John Hurford Stone
John Hurford Stone (1763–1818) was a British radical political reformer and publisher who spent much of his life in France.
Stone was born in Taunton, Somerset. After the death of his father, he went to live with his uncle, William Hurford, who was a coal merchant, in London. Together with his younger brother, William, he took over his uncle's business upon his death.
Stone became friends with Joseph Priestley as a member of Richard Price's church in Hackney; these associations also radicalized him. He was a member of the London Revolution Society and in February 1792 he offered to help Talleyrand secure British neutrality in the European wars involving France. He and his wife moved to Paris in April to open a sal ammoniac factory and established himself as part of the British expatriate community, including Helen Maria Williams with whom he had a subsequent long love affair. Stone, while saddened by the September Massacres, believed they were necessary for the revolutionary to succeed and he and other expatriates celebrated French military victories. In addition to his factory, Stone established a printing house, Imprimerie Anglaise, which printed Joel Barlow's epic, The Vision of Columbus.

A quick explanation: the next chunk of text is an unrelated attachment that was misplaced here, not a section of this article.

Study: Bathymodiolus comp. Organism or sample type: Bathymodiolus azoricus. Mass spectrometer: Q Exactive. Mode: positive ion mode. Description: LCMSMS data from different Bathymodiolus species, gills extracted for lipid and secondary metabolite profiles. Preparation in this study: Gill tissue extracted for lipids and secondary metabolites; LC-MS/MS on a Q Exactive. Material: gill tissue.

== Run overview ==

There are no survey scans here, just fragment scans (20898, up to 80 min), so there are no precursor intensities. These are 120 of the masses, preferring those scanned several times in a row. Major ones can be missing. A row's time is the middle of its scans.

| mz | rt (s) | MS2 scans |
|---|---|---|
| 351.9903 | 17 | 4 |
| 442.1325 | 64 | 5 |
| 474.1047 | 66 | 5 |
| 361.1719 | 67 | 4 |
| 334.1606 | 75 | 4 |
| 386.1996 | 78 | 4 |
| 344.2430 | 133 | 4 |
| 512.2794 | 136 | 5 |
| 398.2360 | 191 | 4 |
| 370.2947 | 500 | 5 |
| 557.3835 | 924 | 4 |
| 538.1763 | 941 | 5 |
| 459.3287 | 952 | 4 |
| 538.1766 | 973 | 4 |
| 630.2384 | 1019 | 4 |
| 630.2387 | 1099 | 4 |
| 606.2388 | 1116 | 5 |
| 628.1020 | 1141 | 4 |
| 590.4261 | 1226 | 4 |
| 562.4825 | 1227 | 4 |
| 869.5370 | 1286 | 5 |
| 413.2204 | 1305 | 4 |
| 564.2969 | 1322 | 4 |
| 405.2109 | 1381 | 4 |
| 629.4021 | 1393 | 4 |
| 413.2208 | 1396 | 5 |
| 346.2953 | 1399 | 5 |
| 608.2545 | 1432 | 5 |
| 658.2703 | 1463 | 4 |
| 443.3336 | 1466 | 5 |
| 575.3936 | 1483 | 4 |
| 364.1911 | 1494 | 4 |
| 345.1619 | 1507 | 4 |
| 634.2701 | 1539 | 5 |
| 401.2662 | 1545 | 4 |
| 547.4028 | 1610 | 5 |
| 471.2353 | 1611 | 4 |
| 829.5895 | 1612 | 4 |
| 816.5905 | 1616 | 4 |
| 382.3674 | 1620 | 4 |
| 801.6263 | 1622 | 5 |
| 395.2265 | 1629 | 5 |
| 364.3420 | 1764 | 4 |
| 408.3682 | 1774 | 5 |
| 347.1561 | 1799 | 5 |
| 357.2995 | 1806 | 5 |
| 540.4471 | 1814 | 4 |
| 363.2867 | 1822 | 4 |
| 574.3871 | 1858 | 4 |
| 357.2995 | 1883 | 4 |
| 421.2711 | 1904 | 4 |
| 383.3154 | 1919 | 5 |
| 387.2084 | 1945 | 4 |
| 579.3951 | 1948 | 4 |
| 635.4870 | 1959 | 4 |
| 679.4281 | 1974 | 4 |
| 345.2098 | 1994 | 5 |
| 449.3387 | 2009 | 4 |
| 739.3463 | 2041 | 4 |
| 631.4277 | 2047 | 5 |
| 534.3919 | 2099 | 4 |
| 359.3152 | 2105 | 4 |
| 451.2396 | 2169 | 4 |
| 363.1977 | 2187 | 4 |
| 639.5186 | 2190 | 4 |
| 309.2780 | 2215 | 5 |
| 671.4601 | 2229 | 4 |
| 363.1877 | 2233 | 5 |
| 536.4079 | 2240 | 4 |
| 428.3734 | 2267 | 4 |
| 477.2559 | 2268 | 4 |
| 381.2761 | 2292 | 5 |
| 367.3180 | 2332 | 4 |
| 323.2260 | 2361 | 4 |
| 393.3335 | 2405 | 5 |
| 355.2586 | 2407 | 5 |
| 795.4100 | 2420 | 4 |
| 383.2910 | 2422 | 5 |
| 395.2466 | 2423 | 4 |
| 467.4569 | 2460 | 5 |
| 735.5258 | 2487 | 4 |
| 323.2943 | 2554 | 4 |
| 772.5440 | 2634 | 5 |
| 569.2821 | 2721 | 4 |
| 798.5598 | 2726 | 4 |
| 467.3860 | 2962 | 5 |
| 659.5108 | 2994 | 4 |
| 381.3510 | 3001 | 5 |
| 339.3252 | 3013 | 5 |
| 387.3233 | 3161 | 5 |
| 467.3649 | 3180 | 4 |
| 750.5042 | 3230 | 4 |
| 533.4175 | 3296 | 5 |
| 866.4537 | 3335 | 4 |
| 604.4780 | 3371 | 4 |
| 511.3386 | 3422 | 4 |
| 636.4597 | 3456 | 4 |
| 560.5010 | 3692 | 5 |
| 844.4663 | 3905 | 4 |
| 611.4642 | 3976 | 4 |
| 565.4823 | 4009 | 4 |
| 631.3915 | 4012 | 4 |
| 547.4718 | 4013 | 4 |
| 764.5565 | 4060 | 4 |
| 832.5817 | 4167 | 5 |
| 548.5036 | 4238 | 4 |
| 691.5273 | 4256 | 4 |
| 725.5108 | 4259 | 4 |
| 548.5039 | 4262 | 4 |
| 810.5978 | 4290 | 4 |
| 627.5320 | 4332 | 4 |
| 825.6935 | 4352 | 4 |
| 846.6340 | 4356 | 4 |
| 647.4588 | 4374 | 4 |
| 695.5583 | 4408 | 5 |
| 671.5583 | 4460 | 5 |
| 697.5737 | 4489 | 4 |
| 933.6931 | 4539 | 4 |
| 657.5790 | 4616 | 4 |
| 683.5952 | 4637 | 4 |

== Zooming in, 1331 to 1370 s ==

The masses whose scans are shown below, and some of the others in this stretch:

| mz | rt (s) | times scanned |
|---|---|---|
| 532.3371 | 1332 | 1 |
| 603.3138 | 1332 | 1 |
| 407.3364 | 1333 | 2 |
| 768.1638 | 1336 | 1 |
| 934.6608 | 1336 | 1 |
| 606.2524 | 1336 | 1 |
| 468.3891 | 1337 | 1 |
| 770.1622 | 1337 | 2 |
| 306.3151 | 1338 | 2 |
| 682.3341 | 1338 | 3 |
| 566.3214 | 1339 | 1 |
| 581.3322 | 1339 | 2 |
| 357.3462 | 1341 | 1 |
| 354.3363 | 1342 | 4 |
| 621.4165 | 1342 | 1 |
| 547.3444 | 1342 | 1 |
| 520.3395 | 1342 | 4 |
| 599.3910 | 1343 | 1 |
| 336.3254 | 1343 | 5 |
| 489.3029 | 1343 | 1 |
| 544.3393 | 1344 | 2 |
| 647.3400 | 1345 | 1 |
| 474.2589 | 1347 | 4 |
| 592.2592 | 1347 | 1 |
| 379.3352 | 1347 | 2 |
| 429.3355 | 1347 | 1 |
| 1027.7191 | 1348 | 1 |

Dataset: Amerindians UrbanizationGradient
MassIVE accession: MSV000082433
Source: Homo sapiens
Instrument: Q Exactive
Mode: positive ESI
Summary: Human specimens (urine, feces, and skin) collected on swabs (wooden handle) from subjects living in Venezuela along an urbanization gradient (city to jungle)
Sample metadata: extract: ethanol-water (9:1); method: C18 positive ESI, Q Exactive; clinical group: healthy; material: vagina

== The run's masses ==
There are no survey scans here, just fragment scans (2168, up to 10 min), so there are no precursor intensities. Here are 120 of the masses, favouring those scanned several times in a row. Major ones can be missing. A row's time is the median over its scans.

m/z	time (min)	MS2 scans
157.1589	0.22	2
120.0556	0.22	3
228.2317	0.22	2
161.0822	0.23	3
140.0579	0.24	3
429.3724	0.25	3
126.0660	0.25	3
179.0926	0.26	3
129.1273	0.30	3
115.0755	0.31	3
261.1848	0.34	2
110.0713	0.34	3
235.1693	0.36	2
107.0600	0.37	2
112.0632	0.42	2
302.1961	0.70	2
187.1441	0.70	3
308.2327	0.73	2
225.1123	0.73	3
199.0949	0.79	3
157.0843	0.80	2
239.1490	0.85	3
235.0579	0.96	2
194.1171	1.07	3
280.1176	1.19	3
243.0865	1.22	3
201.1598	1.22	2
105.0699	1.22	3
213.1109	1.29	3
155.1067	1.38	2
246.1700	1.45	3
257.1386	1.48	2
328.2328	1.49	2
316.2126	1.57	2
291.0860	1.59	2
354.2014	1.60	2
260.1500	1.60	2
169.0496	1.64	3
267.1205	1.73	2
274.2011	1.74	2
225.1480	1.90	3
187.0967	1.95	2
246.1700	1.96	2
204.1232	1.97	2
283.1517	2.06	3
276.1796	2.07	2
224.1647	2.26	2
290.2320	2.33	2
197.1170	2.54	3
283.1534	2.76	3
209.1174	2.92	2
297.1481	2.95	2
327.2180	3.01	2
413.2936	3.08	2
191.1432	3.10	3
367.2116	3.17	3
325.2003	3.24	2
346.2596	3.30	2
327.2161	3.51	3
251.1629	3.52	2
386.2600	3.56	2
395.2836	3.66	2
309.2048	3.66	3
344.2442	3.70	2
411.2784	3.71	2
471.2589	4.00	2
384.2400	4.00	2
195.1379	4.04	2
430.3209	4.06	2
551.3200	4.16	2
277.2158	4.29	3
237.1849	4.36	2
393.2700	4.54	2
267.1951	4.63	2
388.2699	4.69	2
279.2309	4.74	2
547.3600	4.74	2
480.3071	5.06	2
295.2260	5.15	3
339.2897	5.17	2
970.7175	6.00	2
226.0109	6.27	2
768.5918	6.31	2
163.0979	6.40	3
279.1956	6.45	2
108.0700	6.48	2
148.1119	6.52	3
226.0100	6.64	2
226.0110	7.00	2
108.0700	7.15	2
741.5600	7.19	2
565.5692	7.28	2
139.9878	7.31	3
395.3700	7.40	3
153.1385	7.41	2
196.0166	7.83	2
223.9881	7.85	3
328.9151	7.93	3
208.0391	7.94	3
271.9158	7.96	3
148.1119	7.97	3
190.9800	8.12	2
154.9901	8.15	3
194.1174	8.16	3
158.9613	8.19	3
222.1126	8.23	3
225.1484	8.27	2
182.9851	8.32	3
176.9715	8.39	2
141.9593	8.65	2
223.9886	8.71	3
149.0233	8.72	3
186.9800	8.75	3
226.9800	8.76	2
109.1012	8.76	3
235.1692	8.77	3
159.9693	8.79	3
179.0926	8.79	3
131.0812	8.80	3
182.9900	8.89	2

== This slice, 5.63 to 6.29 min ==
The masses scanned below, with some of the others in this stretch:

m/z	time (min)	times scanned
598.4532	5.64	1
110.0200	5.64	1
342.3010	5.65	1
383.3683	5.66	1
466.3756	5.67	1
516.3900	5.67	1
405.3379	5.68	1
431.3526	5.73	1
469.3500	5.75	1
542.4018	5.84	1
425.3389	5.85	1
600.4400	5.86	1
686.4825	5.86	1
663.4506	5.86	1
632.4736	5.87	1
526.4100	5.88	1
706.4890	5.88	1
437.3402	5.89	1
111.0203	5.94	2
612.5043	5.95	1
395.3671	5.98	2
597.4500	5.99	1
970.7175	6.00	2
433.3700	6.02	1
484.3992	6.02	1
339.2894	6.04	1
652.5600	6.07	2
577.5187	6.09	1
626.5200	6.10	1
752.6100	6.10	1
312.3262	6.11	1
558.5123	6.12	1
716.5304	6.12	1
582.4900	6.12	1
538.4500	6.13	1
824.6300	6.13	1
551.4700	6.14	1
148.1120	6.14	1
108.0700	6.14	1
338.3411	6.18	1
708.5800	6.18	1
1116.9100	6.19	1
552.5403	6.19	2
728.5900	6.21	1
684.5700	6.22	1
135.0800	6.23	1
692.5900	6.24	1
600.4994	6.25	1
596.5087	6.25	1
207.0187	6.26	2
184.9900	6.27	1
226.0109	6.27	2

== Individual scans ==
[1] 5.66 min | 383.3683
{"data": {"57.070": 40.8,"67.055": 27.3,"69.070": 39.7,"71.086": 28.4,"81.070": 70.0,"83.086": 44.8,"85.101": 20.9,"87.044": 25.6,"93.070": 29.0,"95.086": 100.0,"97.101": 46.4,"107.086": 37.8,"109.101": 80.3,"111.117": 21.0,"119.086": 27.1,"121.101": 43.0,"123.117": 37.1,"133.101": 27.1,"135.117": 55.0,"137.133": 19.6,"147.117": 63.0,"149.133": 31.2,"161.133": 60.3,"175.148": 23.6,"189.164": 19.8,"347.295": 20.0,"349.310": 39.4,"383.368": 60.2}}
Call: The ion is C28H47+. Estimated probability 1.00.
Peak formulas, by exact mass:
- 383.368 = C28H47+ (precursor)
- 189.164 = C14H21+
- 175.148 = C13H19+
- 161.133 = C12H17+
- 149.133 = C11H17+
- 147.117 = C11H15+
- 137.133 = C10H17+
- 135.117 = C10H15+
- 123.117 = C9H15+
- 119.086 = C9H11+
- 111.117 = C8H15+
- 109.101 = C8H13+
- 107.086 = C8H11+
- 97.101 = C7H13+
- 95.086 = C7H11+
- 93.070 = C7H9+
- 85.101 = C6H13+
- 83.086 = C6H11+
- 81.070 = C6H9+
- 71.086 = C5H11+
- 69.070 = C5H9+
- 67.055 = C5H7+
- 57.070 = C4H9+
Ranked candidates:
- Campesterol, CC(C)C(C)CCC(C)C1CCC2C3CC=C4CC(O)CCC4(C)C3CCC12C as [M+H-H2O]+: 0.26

Like many other Britons living in France at the time, Stone and his wife were arrested after the decree of 9 October 1793, but they were released on 30 October. During the reign of terror, Stone paid 12,000 francs to help Stéphanie de Genlis's husband escape from prison, but she later refused to pay this debt back. In April 1794 Stone was denounced as agent of William Pitt and he and his wife were arrested again, but let go on the condition that they leave the country. They fled to Switzerland, where Helen Maria Williams was staying. In June, he was allowed back into France to obtain a divorce. Throughout these troubled years, Stone continued to write openly to his brother William, who was tried for treason (unsuccessfully) in January 1796 on the basis of the letters. Their contents made a return to Britain impossible for Stone. After the terror, Stone and Williams returned to Paris together. In 1798, William Cobbett published letters Stone had written to Priestley, forcing Priestley to denounce his friend's statements.
Stone's printing business published works by Thomas Paine, Thomas Jefferson, and Constantin Volney, among other. He was bankrupted in 1812 by the high cost of printing the 30-volume Voyage de Humboldt et de Bonpland.